Recently a medical journal had some interesting information that I would like to share with you. The first involved a patient who suffered second degree burns from an MRI scanner. MRI scanners emit powerful radiofrequency energy, which can create heat. In this report, the patient had undergone an MRI for a skin infection of the right thigh and developed second degree (redness, pain, and blisters) burns of both inner thighs. Thermal burns are a little-known (in the lay community) potential cause of injury from MRI scanning. Most burns associated with MRIs occur in patients connected to external metal devices such as EKG leads and pulse oximeters. A much less common cause of burns can occur when the patient’s body is touching the radiofrequency coils or when the patient has skin-to-skin contact inside the scanner. Skin-to-skin contact can cause the scanner to emit high-power radiofrequency pulses that are conducted through the body, creating heat. When the patient has skin-to-skin contact it can create a closed-conducting circuit, or loop. The current flowing through this circuit creates heat and can cause burns. In this case, the patient admitted that he had moved his legs together before the scan and he was burned where his thighs touched. MRI technologists are well trained in all aspects of safety including skin-to-skin contact, but in this case the patient moved his legs after being properly positioned by the tech.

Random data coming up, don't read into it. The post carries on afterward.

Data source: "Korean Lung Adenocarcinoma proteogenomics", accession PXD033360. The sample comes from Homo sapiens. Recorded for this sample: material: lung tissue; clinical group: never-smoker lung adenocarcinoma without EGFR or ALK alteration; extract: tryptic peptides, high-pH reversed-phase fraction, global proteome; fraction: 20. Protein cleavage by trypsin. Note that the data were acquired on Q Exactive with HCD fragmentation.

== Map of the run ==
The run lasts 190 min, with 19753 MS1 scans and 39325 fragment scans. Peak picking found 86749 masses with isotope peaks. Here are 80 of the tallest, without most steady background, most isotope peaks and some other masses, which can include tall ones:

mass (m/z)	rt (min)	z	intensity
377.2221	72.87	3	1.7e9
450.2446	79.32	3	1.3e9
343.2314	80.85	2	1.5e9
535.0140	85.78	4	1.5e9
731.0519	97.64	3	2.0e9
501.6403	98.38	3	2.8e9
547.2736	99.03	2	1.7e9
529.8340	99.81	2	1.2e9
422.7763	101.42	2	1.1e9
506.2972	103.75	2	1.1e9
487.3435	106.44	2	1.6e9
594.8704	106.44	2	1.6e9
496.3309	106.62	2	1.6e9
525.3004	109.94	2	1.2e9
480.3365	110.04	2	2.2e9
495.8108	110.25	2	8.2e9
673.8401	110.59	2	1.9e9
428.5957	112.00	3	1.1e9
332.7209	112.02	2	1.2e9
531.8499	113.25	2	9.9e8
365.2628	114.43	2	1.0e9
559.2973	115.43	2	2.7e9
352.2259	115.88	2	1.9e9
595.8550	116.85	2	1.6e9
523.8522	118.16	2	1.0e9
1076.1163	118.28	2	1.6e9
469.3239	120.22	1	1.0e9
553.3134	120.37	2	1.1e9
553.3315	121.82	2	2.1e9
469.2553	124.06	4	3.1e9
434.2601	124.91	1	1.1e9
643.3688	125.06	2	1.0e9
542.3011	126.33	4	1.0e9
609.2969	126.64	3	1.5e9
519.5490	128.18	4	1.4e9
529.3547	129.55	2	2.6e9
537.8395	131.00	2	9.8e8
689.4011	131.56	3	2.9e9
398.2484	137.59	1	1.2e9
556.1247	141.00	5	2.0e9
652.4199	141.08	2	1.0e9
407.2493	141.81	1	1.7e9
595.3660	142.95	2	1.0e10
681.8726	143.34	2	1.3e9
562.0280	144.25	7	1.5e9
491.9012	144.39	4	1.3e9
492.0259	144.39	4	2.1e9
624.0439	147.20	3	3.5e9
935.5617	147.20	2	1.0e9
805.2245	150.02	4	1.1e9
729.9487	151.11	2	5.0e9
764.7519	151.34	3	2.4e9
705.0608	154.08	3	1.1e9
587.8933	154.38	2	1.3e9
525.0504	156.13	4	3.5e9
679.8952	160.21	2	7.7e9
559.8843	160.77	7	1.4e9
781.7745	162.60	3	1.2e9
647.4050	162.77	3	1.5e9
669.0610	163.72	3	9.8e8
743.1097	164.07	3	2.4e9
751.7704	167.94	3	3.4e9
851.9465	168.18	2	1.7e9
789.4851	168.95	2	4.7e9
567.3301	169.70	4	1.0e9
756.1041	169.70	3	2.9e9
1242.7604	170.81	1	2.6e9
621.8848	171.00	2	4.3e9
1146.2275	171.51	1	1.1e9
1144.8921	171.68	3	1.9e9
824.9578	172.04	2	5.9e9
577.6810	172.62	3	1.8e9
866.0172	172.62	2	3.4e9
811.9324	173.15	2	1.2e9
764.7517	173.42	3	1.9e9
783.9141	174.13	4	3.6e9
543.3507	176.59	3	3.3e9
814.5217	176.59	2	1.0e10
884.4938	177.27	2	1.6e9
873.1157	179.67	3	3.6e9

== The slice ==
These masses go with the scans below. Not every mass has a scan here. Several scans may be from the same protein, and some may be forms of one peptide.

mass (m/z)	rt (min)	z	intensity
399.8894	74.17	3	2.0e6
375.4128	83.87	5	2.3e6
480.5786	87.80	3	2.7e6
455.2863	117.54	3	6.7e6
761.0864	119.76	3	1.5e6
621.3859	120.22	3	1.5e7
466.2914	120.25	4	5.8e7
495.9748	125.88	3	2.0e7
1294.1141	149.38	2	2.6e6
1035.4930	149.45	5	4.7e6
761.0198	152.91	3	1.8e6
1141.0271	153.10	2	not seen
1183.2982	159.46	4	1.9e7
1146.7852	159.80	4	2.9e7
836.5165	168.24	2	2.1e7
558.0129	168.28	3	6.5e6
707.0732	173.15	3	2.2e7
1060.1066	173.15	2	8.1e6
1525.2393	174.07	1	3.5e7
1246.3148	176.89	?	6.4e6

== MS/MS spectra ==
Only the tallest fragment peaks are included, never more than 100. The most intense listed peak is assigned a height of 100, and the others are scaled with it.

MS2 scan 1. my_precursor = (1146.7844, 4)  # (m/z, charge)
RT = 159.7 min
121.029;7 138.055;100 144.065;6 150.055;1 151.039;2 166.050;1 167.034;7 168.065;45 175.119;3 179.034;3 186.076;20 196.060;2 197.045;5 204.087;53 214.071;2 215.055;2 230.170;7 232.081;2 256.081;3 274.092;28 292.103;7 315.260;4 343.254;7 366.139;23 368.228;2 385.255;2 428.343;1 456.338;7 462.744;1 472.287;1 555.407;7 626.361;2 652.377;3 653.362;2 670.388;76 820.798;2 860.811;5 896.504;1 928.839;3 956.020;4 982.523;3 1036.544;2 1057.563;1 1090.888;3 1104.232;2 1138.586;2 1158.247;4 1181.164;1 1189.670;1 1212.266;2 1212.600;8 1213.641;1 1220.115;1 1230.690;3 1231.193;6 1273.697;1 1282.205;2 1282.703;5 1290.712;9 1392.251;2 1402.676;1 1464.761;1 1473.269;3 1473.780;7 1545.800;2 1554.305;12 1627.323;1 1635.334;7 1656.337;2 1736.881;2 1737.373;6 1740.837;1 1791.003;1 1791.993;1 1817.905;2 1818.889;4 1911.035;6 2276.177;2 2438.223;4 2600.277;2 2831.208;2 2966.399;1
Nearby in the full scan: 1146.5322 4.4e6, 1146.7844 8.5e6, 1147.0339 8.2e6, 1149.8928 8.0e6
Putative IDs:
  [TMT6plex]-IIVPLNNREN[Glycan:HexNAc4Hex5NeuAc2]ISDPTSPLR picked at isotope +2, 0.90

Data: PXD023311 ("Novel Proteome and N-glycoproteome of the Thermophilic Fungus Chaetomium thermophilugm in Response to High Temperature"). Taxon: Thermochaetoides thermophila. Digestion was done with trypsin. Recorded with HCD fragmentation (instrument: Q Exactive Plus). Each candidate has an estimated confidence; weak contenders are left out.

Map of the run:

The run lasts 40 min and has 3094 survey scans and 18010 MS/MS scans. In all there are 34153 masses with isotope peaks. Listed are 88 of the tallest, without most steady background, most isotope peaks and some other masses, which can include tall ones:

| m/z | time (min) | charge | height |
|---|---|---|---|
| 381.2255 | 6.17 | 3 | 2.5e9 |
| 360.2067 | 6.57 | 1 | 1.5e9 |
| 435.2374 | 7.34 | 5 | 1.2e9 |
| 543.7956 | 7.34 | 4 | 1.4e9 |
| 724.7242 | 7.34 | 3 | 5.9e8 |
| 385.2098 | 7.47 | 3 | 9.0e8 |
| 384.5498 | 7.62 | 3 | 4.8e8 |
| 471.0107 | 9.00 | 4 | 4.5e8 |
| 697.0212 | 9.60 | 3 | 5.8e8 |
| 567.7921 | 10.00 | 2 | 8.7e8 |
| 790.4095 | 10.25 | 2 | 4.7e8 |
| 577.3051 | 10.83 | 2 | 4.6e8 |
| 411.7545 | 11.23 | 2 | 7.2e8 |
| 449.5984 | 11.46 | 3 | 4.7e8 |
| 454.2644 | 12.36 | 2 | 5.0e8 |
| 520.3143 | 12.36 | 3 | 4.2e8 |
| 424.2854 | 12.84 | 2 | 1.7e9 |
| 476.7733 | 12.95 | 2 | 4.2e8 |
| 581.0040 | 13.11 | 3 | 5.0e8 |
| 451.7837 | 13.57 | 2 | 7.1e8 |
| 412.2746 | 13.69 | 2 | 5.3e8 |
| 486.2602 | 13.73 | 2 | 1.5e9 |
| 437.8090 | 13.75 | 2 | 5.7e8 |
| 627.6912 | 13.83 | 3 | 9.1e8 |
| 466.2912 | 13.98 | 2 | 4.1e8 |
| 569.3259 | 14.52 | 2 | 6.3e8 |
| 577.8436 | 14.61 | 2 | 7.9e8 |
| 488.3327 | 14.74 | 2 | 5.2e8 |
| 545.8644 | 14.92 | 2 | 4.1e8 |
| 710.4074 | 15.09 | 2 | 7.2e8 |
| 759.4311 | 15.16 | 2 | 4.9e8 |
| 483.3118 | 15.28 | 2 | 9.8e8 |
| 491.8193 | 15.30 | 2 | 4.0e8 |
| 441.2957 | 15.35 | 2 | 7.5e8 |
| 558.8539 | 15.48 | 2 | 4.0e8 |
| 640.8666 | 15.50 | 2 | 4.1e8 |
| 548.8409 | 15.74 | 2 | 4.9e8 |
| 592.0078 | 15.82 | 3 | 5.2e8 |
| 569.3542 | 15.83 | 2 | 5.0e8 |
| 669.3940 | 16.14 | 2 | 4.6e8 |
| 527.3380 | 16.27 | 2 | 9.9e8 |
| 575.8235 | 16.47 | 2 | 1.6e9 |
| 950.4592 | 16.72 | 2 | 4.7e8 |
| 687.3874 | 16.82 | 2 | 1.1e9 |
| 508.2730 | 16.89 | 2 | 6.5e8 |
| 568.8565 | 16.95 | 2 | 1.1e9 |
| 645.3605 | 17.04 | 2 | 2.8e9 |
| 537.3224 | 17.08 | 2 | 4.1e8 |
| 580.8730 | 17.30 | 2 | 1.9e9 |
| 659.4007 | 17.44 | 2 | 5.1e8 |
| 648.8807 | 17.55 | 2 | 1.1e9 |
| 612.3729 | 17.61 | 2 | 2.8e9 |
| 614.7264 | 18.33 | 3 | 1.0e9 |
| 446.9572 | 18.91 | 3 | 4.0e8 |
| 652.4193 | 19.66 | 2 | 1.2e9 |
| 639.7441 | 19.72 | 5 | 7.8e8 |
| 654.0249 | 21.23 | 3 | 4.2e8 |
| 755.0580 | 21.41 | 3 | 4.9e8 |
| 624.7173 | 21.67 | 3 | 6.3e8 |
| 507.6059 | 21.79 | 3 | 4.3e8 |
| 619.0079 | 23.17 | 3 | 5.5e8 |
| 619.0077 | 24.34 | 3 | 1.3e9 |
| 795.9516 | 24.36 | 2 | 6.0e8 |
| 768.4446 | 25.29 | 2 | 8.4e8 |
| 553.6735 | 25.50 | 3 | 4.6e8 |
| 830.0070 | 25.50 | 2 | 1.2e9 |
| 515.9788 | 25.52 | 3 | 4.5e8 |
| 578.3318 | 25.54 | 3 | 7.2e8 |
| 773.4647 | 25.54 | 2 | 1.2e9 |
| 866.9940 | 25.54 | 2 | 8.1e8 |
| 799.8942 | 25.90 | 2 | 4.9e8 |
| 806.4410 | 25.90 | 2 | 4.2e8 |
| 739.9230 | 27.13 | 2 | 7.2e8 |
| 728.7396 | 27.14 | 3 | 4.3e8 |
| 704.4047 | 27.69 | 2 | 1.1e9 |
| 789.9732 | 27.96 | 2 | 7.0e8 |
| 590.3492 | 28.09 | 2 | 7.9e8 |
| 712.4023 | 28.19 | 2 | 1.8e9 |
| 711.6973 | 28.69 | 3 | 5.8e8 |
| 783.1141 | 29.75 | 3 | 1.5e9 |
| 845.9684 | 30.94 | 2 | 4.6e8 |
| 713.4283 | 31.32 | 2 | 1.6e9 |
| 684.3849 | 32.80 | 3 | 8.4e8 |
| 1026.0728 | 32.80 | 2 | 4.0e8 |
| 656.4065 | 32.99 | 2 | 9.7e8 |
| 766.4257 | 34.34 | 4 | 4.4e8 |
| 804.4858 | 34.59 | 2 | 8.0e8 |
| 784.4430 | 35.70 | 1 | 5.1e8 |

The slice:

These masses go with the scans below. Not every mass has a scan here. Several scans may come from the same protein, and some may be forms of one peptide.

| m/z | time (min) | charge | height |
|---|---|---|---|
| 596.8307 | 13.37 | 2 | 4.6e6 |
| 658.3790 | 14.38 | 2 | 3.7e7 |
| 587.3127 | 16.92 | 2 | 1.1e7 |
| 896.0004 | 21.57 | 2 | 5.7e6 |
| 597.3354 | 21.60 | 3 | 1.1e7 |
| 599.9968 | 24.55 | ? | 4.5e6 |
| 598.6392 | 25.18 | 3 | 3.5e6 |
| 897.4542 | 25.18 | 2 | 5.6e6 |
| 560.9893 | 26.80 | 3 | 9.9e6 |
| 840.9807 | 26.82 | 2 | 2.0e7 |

The second bit of information concerns the shingles, or herpes zoster (HZ) vaccine. Following primary infection with the varicella-zoster virus, usually in childhood, the virus remains dormant for many years in the spinal nerve roots. The reason it reactivates causing shingles is not well understood but is thought to be associated with a decline in a person’s immune system. Human immune systems decline naturally with age, with prolonged use of corticosteroids (i.e. prednisone) or other immune-suppressing medications, in persons with cancer, and with infections like HIV. Shingles in the general population occurs between three and five per thousand but rises to 13 to 15 per thousand after age 60. The varicella vaccine, which has been available for about 20 years, does not protect against shingles and shingles caused by the vaccine-strain virus do occur. In 2006 the FDA approved the use of Zostavax, a live-attenuated (weakened) strain of the varicella zoster virus manufactured by Merck. The vaccine, like all vaccines, is not 100 percent effective at preventing shingles and it does not protect against postherpetic neuralgia (PHN). PHN occurs in eight to 32 percent of people with shingles and the incidence increases with age. PHN can cause severe, persistent and debilitating pain in the area that was affected by shingles and may last from three months to as long as 10 years or longer. Zostavax is licensed for use in adults 50 and older but is approved by insurance plans only for those 60 and older. Recent research has shown that the immunity against shingles due to the vaccine is essentially gone in 10 years, and while repeat vaccination is not currently approved, it soon may be approved. So if you are 60 or over, see your doctor about getting vaccinated.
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